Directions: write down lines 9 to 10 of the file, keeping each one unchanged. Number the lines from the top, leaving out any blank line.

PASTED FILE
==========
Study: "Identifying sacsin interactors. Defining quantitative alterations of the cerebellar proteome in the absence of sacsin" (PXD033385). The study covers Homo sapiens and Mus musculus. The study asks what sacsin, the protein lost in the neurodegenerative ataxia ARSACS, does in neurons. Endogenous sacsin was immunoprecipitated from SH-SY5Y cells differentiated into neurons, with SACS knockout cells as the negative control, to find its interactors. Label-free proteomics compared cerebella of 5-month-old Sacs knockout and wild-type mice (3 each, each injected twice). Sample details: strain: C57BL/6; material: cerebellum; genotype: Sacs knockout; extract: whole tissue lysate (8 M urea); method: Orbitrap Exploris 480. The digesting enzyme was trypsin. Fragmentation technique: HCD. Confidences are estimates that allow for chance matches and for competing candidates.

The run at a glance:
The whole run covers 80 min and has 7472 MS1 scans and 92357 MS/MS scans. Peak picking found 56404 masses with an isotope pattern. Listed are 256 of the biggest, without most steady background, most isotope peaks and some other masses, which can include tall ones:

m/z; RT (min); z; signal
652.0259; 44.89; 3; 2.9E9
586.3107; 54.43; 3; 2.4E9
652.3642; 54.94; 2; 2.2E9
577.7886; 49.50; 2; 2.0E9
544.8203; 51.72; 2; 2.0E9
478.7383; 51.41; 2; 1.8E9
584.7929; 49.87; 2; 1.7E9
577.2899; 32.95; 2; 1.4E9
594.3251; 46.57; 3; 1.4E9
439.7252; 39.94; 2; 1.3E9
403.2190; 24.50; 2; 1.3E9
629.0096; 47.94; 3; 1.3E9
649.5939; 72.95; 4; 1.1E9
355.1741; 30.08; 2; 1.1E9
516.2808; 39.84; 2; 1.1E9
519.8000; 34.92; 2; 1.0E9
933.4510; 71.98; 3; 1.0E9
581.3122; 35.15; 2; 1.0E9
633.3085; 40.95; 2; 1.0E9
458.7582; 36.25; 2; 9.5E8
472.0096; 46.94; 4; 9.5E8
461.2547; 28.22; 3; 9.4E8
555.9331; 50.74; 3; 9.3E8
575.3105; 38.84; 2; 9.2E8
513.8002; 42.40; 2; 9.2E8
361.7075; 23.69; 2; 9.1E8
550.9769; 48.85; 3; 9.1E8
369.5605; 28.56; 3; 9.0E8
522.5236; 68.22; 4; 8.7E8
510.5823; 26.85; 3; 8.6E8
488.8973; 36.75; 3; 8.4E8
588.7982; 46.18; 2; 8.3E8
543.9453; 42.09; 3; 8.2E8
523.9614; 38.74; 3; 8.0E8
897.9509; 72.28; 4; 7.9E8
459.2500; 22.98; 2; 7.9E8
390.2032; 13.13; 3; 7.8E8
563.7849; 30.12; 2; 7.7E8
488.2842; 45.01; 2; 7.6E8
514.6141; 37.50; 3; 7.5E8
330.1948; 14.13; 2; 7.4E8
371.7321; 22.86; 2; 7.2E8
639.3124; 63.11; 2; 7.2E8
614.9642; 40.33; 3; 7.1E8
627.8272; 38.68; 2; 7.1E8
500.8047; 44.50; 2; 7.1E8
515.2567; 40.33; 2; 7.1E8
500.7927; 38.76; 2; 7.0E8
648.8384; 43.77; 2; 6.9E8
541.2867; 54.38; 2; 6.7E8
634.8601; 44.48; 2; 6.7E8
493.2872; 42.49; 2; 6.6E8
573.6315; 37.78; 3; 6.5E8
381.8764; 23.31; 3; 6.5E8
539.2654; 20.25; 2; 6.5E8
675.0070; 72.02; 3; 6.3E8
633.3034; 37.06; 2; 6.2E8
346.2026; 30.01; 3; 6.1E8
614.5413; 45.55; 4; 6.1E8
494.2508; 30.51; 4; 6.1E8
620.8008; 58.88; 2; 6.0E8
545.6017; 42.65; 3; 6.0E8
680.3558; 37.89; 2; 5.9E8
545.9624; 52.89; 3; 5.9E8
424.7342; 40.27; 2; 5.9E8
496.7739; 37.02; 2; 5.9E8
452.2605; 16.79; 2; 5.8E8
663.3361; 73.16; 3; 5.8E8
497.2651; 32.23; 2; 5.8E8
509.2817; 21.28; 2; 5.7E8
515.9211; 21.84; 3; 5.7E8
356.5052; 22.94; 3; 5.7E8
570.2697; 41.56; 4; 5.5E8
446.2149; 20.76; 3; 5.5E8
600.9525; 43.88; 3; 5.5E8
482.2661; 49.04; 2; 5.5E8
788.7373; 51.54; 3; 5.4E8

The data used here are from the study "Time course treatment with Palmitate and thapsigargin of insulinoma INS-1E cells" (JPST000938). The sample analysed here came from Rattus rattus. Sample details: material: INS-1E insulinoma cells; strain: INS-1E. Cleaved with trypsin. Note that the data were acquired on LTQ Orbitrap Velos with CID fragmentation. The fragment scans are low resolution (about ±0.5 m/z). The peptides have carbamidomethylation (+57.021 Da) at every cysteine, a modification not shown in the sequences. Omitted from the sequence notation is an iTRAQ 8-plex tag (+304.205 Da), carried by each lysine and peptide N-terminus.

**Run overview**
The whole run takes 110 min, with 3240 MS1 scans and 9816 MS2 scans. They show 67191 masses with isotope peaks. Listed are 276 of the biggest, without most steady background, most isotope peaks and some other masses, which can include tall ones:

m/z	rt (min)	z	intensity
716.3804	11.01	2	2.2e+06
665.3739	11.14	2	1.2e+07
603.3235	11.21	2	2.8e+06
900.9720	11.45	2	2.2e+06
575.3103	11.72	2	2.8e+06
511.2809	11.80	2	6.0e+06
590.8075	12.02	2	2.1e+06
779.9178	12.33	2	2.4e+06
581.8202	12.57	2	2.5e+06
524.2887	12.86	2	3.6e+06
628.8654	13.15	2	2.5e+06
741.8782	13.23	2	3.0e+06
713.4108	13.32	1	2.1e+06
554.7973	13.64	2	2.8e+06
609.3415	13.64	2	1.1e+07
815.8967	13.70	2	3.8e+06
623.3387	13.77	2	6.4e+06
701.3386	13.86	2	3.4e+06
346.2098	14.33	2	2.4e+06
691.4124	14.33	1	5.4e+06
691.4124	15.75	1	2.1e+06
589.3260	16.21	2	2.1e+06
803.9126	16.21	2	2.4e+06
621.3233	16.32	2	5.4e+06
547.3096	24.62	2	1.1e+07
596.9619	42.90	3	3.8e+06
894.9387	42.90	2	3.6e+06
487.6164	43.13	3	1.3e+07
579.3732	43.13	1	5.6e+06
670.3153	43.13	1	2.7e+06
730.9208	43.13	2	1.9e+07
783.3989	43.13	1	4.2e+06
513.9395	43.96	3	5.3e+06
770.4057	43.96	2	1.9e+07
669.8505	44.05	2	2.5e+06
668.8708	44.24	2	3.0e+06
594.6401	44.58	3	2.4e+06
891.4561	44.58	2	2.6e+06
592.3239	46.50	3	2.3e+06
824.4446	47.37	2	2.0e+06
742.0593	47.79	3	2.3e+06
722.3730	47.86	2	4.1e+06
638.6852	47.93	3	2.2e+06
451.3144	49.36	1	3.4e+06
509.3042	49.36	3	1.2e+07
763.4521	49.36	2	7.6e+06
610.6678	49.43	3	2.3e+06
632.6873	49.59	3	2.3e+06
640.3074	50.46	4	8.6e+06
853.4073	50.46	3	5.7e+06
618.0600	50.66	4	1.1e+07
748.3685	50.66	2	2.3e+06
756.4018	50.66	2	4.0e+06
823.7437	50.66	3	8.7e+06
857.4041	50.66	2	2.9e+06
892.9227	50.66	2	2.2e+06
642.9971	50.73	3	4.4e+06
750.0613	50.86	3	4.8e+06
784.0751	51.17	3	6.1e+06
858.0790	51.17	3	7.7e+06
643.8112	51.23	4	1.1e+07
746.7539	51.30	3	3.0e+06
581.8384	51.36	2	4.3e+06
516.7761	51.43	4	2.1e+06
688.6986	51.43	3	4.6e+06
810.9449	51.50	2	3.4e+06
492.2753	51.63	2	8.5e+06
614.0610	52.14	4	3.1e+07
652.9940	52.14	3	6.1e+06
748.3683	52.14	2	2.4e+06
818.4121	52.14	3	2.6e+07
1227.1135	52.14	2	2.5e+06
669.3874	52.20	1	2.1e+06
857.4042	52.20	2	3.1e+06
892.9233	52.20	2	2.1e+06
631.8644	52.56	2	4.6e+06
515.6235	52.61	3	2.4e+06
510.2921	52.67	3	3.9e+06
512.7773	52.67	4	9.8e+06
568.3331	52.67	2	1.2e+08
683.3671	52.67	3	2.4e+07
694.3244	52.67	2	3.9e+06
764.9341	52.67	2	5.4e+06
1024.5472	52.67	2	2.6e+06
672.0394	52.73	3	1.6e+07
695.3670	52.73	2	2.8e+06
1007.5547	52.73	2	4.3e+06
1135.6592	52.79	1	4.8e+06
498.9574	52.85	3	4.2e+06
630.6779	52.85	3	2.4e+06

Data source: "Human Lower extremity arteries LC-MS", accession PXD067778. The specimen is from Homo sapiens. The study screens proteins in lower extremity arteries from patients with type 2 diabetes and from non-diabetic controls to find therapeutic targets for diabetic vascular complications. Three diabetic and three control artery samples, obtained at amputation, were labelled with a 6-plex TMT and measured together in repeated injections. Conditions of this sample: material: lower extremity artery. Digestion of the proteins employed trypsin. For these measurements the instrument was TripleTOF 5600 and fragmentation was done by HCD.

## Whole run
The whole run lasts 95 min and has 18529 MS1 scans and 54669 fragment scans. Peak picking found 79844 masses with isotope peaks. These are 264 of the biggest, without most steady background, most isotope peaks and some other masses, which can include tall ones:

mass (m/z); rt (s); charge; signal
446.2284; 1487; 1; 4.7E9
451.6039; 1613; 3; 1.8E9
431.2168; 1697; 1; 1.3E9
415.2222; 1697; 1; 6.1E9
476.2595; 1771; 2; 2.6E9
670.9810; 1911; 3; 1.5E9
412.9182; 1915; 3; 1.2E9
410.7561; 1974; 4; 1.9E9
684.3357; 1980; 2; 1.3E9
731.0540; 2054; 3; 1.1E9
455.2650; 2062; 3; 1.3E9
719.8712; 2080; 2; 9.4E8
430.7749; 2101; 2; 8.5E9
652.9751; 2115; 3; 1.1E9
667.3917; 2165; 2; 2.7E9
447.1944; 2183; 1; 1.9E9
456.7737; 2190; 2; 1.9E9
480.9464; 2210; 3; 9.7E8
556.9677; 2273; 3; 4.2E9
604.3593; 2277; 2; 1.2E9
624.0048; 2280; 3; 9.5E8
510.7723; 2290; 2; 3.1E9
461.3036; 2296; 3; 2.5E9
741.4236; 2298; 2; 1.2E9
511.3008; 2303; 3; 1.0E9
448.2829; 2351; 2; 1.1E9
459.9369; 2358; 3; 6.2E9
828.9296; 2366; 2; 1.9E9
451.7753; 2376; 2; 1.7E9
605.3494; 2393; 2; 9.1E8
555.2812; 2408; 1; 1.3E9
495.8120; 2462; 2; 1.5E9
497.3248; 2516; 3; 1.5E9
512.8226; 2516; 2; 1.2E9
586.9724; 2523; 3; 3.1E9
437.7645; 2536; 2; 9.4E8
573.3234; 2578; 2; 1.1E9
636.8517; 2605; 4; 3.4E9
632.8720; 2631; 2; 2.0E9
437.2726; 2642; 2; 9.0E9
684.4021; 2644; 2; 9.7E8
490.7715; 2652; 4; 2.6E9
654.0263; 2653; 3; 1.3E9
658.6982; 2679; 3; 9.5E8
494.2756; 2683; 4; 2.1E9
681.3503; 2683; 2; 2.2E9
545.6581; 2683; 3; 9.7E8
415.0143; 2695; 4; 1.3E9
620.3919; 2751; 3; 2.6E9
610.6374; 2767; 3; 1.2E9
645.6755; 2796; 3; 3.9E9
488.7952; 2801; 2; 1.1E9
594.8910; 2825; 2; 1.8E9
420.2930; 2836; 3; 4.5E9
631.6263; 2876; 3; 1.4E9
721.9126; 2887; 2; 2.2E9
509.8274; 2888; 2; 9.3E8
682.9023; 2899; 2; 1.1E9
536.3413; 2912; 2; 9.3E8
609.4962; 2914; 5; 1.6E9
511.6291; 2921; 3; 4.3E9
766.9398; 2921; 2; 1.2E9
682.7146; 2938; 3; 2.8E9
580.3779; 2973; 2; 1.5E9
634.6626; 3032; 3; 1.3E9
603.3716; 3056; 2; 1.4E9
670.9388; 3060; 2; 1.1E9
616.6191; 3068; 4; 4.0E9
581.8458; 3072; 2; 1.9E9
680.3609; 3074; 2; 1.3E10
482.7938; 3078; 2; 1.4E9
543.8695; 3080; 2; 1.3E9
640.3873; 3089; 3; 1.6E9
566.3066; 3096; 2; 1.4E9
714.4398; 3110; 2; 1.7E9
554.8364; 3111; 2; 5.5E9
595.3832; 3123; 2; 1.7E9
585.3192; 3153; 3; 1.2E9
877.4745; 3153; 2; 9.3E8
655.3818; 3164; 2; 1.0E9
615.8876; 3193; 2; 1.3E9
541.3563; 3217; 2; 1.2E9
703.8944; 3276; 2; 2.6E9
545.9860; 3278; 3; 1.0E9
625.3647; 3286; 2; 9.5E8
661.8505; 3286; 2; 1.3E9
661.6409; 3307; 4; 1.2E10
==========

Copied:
544.8203; 51.72; 2; 2.0E9
478.7383; 51.41; 2; 1.8E9